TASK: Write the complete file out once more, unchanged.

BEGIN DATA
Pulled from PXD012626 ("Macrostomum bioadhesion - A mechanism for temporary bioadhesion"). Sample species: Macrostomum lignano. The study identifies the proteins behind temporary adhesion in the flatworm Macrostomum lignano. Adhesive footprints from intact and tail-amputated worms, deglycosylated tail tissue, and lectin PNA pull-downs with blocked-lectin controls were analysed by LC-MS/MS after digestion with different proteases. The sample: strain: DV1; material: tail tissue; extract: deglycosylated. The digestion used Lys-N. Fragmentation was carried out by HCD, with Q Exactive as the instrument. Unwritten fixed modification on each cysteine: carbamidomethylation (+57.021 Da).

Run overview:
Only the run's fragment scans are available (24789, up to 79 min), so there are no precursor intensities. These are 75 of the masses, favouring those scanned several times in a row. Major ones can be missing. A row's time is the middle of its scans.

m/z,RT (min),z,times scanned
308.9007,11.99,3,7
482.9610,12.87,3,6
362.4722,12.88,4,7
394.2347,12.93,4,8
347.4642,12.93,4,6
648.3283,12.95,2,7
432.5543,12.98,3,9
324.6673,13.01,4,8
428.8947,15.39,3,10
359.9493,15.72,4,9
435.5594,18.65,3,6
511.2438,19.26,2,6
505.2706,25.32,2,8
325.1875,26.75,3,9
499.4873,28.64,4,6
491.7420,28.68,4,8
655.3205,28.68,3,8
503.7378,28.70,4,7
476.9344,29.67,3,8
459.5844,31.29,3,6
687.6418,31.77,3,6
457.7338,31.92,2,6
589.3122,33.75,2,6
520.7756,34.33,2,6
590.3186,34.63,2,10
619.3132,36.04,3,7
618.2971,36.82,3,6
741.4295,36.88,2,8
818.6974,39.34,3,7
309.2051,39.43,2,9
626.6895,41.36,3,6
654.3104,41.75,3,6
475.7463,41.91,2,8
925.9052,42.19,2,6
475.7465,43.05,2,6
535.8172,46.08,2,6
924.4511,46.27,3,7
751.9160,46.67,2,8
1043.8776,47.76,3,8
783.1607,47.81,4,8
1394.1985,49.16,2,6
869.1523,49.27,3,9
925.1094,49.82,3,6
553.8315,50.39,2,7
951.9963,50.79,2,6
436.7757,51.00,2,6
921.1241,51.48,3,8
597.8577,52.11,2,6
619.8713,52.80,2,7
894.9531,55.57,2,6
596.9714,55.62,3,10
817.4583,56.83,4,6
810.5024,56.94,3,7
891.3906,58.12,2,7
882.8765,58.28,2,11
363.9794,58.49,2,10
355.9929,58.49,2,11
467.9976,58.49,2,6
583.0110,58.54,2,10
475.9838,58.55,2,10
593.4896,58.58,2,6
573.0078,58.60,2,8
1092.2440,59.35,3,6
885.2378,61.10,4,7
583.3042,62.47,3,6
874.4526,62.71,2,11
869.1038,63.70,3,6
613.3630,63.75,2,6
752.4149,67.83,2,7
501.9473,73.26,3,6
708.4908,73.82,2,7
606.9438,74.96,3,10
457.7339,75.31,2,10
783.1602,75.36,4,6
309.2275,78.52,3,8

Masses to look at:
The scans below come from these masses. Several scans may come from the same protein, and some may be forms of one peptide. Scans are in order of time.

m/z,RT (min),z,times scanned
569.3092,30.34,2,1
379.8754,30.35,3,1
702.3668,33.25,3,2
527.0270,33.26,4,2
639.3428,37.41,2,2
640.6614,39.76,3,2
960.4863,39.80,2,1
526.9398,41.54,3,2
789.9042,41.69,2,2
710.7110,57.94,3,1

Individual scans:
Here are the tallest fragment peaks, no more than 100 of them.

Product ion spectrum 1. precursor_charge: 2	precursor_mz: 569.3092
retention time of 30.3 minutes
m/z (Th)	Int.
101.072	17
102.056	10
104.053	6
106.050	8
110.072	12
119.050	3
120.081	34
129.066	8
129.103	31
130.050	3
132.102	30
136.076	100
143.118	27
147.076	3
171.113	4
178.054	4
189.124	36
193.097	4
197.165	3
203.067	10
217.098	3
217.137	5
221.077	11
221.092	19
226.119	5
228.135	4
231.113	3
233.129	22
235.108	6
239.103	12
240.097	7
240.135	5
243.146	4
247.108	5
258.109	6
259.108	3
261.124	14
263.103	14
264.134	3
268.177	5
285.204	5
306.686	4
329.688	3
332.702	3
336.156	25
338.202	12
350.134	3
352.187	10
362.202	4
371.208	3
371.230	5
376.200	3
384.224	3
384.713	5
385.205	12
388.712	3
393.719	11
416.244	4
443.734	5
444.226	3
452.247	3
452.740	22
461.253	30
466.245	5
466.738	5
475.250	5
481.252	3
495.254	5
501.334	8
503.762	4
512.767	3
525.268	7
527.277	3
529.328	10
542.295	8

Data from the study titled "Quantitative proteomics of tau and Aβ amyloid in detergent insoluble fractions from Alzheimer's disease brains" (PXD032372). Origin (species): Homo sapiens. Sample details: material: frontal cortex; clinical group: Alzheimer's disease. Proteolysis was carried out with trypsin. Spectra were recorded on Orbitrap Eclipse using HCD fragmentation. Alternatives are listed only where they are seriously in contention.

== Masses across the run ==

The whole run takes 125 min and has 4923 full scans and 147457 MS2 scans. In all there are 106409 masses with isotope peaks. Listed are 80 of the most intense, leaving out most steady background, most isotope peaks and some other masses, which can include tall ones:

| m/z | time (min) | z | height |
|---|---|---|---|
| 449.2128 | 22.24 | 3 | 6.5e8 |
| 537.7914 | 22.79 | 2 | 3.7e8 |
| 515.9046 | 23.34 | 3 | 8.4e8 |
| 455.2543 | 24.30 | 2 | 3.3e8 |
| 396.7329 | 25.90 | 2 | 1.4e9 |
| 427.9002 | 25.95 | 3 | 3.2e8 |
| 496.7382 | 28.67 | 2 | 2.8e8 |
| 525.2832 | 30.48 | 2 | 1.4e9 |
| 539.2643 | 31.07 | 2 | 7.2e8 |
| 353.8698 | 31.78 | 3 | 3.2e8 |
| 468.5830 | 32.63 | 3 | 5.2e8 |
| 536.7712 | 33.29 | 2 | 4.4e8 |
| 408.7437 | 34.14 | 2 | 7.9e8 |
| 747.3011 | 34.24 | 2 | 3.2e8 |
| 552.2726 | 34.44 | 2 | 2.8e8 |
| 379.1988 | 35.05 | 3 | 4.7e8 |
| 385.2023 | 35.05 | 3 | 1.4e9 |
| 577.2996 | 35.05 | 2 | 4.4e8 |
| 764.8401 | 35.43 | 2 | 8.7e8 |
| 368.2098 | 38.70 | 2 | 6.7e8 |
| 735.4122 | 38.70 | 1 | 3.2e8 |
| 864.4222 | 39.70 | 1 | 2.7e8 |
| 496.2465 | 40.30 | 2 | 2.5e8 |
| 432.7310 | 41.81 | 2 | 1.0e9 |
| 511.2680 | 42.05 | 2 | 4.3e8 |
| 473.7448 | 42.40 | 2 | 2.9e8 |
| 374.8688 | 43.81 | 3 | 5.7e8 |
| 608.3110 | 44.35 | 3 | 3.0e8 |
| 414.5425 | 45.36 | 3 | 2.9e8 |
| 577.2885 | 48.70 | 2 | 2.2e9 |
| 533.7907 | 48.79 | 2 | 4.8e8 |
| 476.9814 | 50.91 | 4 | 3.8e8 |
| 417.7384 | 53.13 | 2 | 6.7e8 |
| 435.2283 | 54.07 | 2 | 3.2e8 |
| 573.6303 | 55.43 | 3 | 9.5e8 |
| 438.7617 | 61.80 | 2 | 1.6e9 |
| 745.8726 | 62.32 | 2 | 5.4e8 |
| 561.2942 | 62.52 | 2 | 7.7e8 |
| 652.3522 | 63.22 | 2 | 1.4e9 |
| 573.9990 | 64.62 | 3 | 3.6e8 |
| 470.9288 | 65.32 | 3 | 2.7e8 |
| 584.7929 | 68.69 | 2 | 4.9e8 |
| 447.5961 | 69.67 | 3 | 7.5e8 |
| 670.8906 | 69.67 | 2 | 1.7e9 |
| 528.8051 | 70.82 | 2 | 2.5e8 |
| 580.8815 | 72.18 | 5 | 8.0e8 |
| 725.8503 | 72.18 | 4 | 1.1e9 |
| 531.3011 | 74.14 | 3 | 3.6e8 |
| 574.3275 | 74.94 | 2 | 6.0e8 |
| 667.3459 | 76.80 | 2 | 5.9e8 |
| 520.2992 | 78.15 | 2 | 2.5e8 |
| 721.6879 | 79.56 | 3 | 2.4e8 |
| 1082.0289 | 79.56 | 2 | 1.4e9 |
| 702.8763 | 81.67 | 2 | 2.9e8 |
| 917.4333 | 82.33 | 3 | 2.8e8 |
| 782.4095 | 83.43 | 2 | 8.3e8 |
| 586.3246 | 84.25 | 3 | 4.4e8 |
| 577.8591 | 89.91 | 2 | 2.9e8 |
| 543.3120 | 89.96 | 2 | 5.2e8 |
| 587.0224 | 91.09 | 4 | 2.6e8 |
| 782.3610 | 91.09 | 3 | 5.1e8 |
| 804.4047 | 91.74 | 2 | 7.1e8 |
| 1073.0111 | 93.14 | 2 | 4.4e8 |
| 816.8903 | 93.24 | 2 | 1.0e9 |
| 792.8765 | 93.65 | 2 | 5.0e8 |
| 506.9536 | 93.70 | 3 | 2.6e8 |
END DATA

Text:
Pulled from PXD012626 ("Macrostomum bioadhesion - A mechanism for temporary bioadhesion"). Sample species: Macrostomum lignano. The study identifies the proteins behind temporary adhesion in the flatworm Macrostomum lignano. Adhesive footprints from intact and tail-amputated worms, deglycosylated tail tissue, and lectin PNA pull-downs with blocked-lectin controls were analysed by LC-MS/MS after digestion with different proteases. The sample: strain: DV1; material: tail tissue; extract: deglycosylated. The digestion used Lys-N. Fragmentation was carried out by HCD, with Q Exactive as the instrument. Unwritten fixed modification on each cysteine: carbamidomethylation (+57.021 Da).

Run overview:
Only the run's fragment scans are available (24789, up to 79 min), so there are no precursor intensities. These are 75 of the masses, favouring those scanned several times in a row. Major ones can be missing. A row's time is the middle of its scans.

m/z,RT (min),z,times scanned
308.9007,11.99,3,7
482.9610,12.87,3,6
362.4722,12.88,4,7
394.2347,12.93,4,8
347.4642,12.93,4,6
648.3283,12.95,2,7
432.5543,12.98,3,9
324.6673,13.01,4,8
428.8947,15.39,3,10
359.9493,15.72,4,9
435.5594,18.65,3,6
511.2438,19.26,2,6
505.2706,25.32,2,8
325.1875,26.75,3,9
499.4873,28.64,4,6
491.7420,28.68,4,8
655.3205,28.68,3,8
503.7378,28.70,4,7
476.9344,29.67,3,8
459.5844,31.29,3,6
687.6418,31.77,3,6
457.7338,31.92,2,6
589.3122,33.75,2,6
520.7756,34.33,2,6
590.3186,34.63,2,10
619.3132,36.04,3,7
618.2971,36.82,3,6
741.4295,36.88,2,8
818.6974,39.34,3,7
309.2051,39.43,2,9
626.6895,41.36,3,6
654.3104,41.75,3,6
475.7463,41.91,2,8
925.9052,42.19,2,6
475.7465,43.05,2,6
535.8172,46.08,2,6
924.4511,46.27,3,7
751.9160,46.67,2,8
1043.8776,47.76,3,8
783.1607,47.81,4,8
1394.1985,49.16,2,6
869.1523,49.27,3,9
925.1094,49.82,3,6
553.8315,50.39,2,7
951.9963,50.79,2,6
436.7757,51.00,2,6
921.1241,51.48,3,8
597.8577,52.11,2,6
619.8713,52.80,2,7
894.9531,55.57,2,6
596.9714,55.62,3,10
817.4583,56.83,4,6
810.5024,56.94,3,7
891.3906,58.12,2,7
882.8765,58.28,2,11
363.9794,58.49,2,10
355.9929,58.49,2,11
467.9976,58.49,2,6
583.0110,58.54,2,10
475.9838,58.55,2,10
593.4896,58.58,2,6
573.0078,58.60,2,8
1092.2440,59.35,3,6
885.2378,61.10,4,7
583.3042,62.47,3,6
874.4526,62.71,2,11
869.1038,63.70,3,6
613.3630,63.75,2,6
752.4149,67.83,2,7
501.9473,73.26,3,6
708.4908,73.82,2,7
606.9438,74.96,3,10
457.7339,75.31,2,10
783.1602,75.36,4,6
309.2275,78.52,3,8

Masses to look at:
The scans below come from these masses. Several scans may come from the same protein, and some may be forms of one peptide. Scans are in order of time.

m/z,RT (min),z,times scanned
569.3092,30.34,2,1
379.8754,30.35,3,1
702.3668,33.25,3,2
527.0270,33.26,4,2
639.3428,37.41,2,2
640.6614,39.76,3,2
960.4863,39.80,2,1
526.9398,41.54,3,2
789.9042,41.69,2,2
710.7110,57.94,3,1

Individual scans:
Here are the tallest fragment peaks, no more than 100 of them.

Product ion spectrum 1. precursor_charge: 2	precursor_mz: 569.3092
retention time of 30.3 minutes
m/z (Th)	Int.
101.072	17
102.056	10
104.053	6
106.050	8
110.072	12
119.050	3
120.081	34
129.066	8
129.103	31
130.050	3
132.102	30
136.076	100
143.118	27
147.076	3
171.113	4
178.054	4
189.124	36
193.097	4
197.165	3
203.067	10
217.098	3
217.137	5
221.077	11
221.092	19
226.119	5
228.135	4
231.113	3
233.129	22
235.108	6
239.103	12
240.097	7
240.135	5
243.146	4
247.108	5
258.109	6
259.108	3
261.124	14
263.103	14
264.134	3
268.177	5
285.204	5
306.686	4
329.688	3
332.702	3
336.156	25
338.202	12
350.134	3
352.187	10
362.202	4
371.208	3
371.230	5
376.200	3
384.224	3
384.713	5
385.205	12
388.712	3
393.719	11
416.244	4
443.734	5
444.226	3
452.247	3
452.740	22
461.253	30
466.245	5
466.738	5
475.250	5
481.252	3
495.254	5
501.334	8
503.762	4
512.767	3
525.268	7
527.277	3
529.328	10
542.295	8

Data from the study titled "Quantitative proteomics of tau and Aβ amyloid in detergent insoluble fractions from Alzheimer's disease brains" (PXD032372). Origin (species): Homo sapiens. Sample details: material: frontal cortex; clinical group: Alzheimer's disease. Proteolysis was carried out with trypsin. Spectra were recorded on Orbitrap Eclipse using HCD fragmentation. Alternatives are listed only where they are seriously in contention.

== Masses across the run ==

The whole run takes 125 min and has 4923 full scans and 147457 MS2 scans. In all there are 106409 masses with isotope peaks. Listed are 80 of the most intense, leaving out most steady background, most isotope peaks and some other masses, which can include tall ones:

| m/z | time (min) | z | height |
|---|---|---|---|
| 449.2128 | 22.24 | 3 | 6.5e8 |
| 537.7914 | 22.79 | 2 | 3.7e8 |
| 515.9046 | 23.34 | 3 | 8.4e8 |
| 455.2543 | 24.30 | 2 | 3.3e8 |
| 396.7329 | 25.90 | 2 | 1.4e9 |
| 427.9002 | 25.95 | 3 | 3.2e8 |
| 496.7382 | 28.67 | 2 | 2.8e8 |
| 525.2832 | 30.48 | 2 | 1.4e9 |
| 539.2643 | 31.07 | 2 | 7.2e8 |
| 353.8698 | 31.78 | 3 | 3.2e8 |
| 468.5830 | 32.63 | 3 | 5.2e8 |
| 536.7712 | 33.29 | 2 | 4.4e8 |
| 408.7437 | 34.14 | 2 | 7.9e8 |
| 747.3011 | 34.24 | 2 | 3.2e8 |
| 552.2726 | 34.44 | 2 | 2.8e8 |
| 379.1988 | 35.05 | 3 | 4.7e8 |
| 385.2023 | 35.05 | 3 | 1.4e9 |
| 577.2996 | 35.05 | 2 | 4.4e8 |
| 764.8401 | 35.43 | 2 | 8.7e8 |
| 368.2098 | 38.70 | 2 | 6.7e8 |
| 735.4122 | 38.70 | 1 | 3.2e8 |
| 864.4222 | 39.70 | 1 | 2.7e8 |
| 496.2465 | 40.30 | 2 | 2.5e8 |
| 432.7310 | 41.81 | 2 | 1.0e9 |
| 511.2680 | 42.05 | 2 | 4.3e8 |
| 473.7448 | 42.40 | 2 | 2.9e8 |
| 374.8688 | 43.81 | 3 | 5.7e8 |
| 608.3110 | 44.35 | 3 | 3.0e8 |
| 414.5425 | 45.36 | 3 | 2.9e8 |
| 577.2885 | 48.70 | 2 | 2.2e9 |
| 533.7907 | 48.79 | 2 | 4.8e8 |
| 476.9814 | 50.91 | 4 | 3.8e8 |
| 417.7384 | 53.13 | 2 | 6.7e8 |
| 435.2283 | 54.07 | 2 | 3.2e8 |
| 573.6303 | 55.43 | 3 | 9.5e8 |
| 438.7617 | 61.80 | 2 | 1.6e9 |
| 745.8726 | 62.32 | 2 | 5.4e8 |
| 561.2942 | 62.52 | 2 | 7.7e8 |
| 652.3522 | 63.22 | 2 | 1.4e9 |
| 573.9990 | 64.62 | 3 | 3.6e8 |
| 470.9288 | 65.32 | 3 | 2.7e8 |
| 584.7929 | 68.69 | 2 | 4.9e8 |
| 447.5961 | 69.67 | 3 | 7.5e8 |
| 670.8906 | 69.67 | 2 | 1.7e9 |
| 528.8051 | 70.82 | 2 | 2.5e8 |
| 580.8815 | 72.18 | 5 | 8.0e8 |
| 725.8503 | 72.18 | 4 | 1.1e9 |
| 531.3011 | 74.14 | 3 | 3.6e8 |
| 574.3275 | 74.94 | 2 | 6.0e8 |
| 667.3459 | 76.80 | 2 | 5.9e8 |
| 520.2992 | 78.15 | 2 | 2.5e8 |
| 721.6879 | 79.56 | 3 | 2.4e8 |
| 1082.0289 | 79.56 | 2 | 1.4e9 |
| 702.8763 | 81.67 | 2 | 2.9e8 |
| 917.4333 | 82.33 | 3 | 2.8e8 |
| 782.4095 | 83.43 | 2 | 8.3e8 |
| 586.3246 | 84.25 | 3 | 4.4e8 |
| 577.8591 | 89.91 | 2 | 2.9e8 |
| 543.3120 | 89.96 | 2 | 5.2e8 |
| 587.0224 | 91.09 | 4 | 2.6e8 |
| 782.3610 | 91.09 | 3 | 5.1e8 |
| 804.4047 | 91.74 | 2 | 7.1e8 |
| 1073.0111 | 93.14 | 2 | 4.4e8 |
| 816.8903 | 93.24 | 2 | 1.0e9 |
| 792.8765 | 93.65 | 2 | 5.0e8 |
| 506.9536 | 93.70 | 3 | 2.6e8 |